Download BlueJ for Mac to interactive Java development environment with UML. The latest version of DrJava is 2.0 on Mac Informer. It is a perfect match for IDE in the Developer Tools category. The app is developed by James Sasitorn. The current version of the DrJava Plug-in for Eclipse is drjava-eclipse-20090115-r4708, which is very old. It only works with versions of Eclipse from the same era (a decade ago). If you're new to Java programming then BlueJ is an excellent introductory Java environment designed specifically for introductory teaching. BlueJ is a fully integrated environment featuring everything you'd expect from a Java environment including graphical and textual editing, a built-in editor, compiler, virtual machine, debugger and interactive object creation. Many Adobe applications depend on the Oracle Java Runtime Environment (JRE) for some features to work. Apple recently changed the way it includes Java in Mac OS, and with Lion, Java is no longer preinstalled. It is now an optional install that you must select.
You need to have downloaded and installed BlueJ before completing the following steps.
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- Download the java files you need from the class web site. You don't have to put them in the BlueJ folder, just remember where you download them to on your computer. In this example I will assume they have been downloaded to the desktop.
- Start BlueJ by either clicking on the icon you created when you downloaded and installed BlueJ or by navigating to the BlueJ directory and double clicking on the bluej.bat icon.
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You can alter some of the defaults for BlueJ my modifying the file called bluej.defs with a text editor.This file is located in the lib directory in the bluej folder. You can also modifying the template that starts when creating new programs and classes. The template is stored in the lib -> english -> templates -> newclass folder.
When BlueJ is up and running you should see a window that looks something like this:
To create a new program you first need to create a new project. Click on the Project menu and select New Project...
This opens a new window.
From this window type in the name of the new project in the text field File name. The name of the project does not have to be the same as the name of the java file you will later add to the project. It can be anything you want.
After giving the new project and name and clicking Create you see the new project.
There aren't any classes, which are the basic building blocks of programs in Java, or code associated with the project yet. The icon that looks like a piece of paper is just a simple text file that acts as the projects readme file. You can double click on it to add comments about the project as a whole or write notes to yourself on things that need to be done. You probably won't use it much at first.
If you need to add any pre-existing classes to the project now is a good time to do that. On the first assignment you need to download and add then add the DrawingPanel.java class to your project. To add the existing file to the project click on the Edit menu and then select Add Class from File...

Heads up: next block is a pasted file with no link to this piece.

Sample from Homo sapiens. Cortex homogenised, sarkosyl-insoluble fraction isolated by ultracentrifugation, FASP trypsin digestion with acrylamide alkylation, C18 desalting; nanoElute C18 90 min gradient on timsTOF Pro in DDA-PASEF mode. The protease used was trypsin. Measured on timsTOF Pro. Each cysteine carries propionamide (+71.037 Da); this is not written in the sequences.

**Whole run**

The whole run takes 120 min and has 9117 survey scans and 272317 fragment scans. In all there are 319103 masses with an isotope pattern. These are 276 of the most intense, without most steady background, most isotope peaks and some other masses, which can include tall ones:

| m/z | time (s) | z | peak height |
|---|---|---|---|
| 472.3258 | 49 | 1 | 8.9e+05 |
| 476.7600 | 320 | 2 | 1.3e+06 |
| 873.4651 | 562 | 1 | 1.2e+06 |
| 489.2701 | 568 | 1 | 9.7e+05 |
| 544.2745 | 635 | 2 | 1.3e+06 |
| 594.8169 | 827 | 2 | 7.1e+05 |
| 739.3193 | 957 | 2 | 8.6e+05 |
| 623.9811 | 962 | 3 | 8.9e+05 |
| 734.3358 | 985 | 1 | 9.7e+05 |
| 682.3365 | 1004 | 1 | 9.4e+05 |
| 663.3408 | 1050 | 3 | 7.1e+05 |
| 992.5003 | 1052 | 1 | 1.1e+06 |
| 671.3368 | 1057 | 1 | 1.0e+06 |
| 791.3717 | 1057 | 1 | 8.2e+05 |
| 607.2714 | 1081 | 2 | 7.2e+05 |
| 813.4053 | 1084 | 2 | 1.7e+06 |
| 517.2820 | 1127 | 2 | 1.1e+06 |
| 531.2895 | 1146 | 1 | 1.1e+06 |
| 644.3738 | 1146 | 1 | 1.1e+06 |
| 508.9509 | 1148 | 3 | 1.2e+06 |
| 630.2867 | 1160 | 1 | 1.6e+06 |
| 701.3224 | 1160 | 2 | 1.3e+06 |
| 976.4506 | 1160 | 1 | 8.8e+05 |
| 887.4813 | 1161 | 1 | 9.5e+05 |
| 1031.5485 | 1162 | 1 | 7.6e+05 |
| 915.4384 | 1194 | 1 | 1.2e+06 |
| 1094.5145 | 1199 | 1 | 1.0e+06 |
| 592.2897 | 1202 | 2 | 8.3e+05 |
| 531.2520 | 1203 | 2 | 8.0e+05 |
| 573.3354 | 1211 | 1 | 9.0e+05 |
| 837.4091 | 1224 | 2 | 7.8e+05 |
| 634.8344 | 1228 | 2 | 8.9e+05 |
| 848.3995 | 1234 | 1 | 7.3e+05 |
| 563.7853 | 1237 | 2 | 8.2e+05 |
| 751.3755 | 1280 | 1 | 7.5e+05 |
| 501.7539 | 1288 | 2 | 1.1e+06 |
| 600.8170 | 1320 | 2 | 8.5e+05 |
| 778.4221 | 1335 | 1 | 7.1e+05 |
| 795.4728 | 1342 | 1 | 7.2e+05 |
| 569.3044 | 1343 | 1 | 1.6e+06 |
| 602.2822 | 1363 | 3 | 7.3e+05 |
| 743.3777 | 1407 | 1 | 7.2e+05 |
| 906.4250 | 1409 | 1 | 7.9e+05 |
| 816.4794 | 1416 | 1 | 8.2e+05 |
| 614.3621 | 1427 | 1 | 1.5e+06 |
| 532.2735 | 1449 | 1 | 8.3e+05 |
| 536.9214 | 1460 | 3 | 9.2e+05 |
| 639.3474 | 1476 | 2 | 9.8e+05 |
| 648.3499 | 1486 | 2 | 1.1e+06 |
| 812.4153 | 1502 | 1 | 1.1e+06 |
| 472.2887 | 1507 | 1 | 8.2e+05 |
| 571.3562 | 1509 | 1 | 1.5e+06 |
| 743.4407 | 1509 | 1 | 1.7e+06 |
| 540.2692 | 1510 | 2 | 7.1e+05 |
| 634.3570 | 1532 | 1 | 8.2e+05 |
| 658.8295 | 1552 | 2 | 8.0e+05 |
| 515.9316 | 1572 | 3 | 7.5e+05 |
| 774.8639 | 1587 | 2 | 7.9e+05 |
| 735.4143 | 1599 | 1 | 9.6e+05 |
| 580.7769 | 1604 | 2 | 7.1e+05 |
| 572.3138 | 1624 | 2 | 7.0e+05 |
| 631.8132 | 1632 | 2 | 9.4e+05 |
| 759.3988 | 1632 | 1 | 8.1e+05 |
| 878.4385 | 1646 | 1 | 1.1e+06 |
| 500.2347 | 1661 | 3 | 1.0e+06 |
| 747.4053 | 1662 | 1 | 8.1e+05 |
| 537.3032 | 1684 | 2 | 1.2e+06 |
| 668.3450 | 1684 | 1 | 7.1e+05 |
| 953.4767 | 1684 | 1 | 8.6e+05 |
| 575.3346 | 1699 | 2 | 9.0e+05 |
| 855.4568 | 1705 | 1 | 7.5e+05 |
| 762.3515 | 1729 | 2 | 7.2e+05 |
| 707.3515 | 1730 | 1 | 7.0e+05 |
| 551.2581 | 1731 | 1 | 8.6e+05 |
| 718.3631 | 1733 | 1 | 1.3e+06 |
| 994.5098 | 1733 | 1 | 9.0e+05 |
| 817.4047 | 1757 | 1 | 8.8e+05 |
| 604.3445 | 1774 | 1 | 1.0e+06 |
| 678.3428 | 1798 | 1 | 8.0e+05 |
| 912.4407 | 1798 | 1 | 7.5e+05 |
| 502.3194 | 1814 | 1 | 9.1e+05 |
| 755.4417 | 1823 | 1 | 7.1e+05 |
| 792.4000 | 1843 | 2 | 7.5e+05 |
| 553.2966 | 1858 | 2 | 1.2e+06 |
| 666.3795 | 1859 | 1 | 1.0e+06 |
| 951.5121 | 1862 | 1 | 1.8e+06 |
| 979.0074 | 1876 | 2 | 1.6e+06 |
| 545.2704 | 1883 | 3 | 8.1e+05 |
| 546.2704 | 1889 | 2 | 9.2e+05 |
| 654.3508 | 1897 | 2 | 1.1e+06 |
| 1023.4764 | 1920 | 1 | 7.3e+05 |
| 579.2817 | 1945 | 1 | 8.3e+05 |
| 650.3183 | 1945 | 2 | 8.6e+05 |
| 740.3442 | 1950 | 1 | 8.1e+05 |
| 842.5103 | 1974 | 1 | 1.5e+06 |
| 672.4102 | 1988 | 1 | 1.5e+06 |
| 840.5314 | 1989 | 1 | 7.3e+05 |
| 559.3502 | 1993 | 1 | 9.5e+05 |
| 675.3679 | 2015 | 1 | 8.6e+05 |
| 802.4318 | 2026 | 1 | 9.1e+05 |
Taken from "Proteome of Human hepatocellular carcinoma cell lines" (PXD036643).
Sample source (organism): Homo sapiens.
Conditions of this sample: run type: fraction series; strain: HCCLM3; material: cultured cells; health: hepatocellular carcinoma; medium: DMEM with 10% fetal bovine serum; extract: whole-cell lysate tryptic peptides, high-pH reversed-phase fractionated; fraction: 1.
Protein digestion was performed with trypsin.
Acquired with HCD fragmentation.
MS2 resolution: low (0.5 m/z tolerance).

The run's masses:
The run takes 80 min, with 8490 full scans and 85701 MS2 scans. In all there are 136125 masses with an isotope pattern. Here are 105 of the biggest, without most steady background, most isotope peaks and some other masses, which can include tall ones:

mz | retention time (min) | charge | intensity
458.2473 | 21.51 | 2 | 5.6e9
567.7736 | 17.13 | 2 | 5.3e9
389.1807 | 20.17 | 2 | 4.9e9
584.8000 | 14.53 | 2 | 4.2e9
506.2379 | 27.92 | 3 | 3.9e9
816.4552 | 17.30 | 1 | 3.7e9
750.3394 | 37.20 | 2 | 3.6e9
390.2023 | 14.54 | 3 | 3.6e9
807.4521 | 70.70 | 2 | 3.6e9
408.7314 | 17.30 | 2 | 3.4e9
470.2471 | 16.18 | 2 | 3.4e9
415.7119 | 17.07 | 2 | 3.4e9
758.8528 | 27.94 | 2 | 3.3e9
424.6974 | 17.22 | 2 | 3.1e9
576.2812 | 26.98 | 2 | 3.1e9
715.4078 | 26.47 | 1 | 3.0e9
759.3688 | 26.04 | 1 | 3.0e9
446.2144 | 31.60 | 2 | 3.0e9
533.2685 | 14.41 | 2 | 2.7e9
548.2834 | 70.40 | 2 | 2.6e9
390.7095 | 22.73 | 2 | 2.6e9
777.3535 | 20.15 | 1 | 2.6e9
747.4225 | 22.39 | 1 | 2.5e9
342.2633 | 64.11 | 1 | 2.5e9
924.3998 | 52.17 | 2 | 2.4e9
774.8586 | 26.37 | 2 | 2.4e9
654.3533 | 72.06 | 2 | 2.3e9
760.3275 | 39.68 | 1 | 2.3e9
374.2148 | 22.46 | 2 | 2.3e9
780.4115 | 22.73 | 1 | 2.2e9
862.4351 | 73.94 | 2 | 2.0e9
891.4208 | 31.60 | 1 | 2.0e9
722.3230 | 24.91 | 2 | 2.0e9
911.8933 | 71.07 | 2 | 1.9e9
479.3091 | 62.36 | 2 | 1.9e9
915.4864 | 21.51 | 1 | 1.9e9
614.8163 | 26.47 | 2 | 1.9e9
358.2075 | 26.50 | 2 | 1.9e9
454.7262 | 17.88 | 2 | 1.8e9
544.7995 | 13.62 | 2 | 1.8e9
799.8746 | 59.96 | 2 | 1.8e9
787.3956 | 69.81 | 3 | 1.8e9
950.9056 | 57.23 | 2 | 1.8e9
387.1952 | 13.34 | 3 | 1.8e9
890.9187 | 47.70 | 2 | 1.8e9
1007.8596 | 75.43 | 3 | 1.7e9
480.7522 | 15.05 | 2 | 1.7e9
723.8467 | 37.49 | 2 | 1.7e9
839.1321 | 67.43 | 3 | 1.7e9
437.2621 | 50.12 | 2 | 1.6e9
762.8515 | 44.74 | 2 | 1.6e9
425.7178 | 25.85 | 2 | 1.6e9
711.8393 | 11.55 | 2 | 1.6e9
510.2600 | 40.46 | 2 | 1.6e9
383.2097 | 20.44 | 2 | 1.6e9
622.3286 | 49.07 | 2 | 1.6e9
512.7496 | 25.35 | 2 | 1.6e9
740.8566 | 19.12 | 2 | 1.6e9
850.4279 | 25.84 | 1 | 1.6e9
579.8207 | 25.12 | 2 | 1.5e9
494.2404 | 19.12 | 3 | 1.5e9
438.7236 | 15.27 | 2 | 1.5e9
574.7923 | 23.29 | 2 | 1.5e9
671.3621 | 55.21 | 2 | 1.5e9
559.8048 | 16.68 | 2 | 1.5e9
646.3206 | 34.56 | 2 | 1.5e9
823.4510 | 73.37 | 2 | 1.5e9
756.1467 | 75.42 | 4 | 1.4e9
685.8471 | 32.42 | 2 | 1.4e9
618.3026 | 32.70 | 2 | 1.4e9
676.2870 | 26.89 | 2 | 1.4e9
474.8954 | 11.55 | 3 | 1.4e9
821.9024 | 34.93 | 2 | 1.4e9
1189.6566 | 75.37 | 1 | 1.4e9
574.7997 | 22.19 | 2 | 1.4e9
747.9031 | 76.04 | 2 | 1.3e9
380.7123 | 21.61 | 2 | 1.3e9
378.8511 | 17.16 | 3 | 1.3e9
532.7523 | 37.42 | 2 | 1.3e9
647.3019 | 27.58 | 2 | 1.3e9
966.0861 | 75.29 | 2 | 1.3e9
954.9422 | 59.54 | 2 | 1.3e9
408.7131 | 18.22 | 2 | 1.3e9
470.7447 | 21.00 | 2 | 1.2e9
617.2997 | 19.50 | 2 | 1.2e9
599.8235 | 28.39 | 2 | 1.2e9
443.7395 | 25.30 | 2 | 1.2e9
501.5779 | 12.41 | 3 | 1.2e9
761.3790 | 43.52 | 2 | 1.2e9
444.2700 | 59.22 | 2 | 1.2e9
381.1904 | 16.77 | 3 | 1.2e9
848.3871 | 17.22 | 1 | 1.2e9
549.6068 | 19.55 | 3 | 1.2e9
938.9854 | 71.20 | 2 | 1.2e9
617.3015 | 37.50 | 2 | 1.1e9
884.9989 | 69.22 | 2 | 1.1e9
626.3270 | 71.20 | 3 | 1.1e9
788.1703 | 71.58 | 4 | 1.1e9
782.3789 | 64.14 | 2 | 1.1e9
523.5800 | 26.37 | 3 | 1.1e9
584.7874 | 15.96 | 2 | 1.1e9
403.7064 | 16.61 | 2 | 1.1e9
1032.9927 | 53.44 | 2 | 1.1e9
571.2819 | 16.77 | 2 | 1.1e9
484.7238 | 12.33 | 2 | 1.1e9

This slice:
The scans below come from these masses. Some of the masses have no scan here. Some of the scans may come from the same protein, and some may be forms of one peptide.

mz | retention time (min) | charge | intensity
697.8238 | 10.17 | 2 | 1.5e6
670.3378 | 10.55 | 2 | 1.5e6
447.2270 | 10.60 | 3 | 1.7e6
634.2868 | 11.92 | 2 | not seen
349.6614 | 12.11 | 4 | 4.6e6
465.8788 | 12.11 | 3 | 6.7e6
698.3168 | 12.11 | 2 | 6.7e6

A new window pops up that allows you to navigate to the correct directory and select the file you want to add. Only files that end in .java are shown.
Navigate to the directory that contains the file or files you want to add. If you want to add a single file, click on it and then click on the Add button. If you want to add 2 or more files from the same directory hold down the CTRL key and click on all the files you want to add, then click on the Add button.
Now the new file / class has been added to the file. It shows up with diagonal lines because it has not been compiled yet.
To compile a class that is part of a program you can either click the Compile button on the left side of the window or right click on the icon of the class and select the Compile option from the pop up menu.
If the class does not have any syntax errors it will now be shown without any diagonal lines on its icon.
To add a new class to the project click on the New Class button.
A menu pops up asking for the name of the class. On assignment 1 the name must be Circle.
Ensure the Class radio button is selected, type in Circle for the Class Name and click the okay button. A new class is added to our project.
To edit the code in a class double click on its icon. This opens an editor window which is very like a simple word processor.
Select and delete the default code in the class.
Type in the changes to the program. You save the program by clicking on the Class menu and selecting Save. You can attempt to compile the program by clicking the Compile button. Any errors will show up in the text area at the bottom of the edit window. If an error occurs the line the error is on is highlighted in yellow. After compiling the program and getting it to work close the editing window w and go back to the project window. The program / class icon no longer has diagonal lines across it.
To run the program right click on the icon that has the main method in it. IN assignment one, this is the Circle class. This brings up a menu that allows you to carry out various actions. (You could also compile classes here.) Select the menu option void main(args). This causes the main method of the class to be executed.
Another menu pops up that asks what parameters or information you want to pass to the method, in this case main. In this class we won't normally pass any information to method main so just click Ok.
This causes the program to run. In assignment 1 a separate window opens and you may have to click on that window to see the program run.
For more help with BlueJ see the BlueJ tutorial and BlueJ reference manual.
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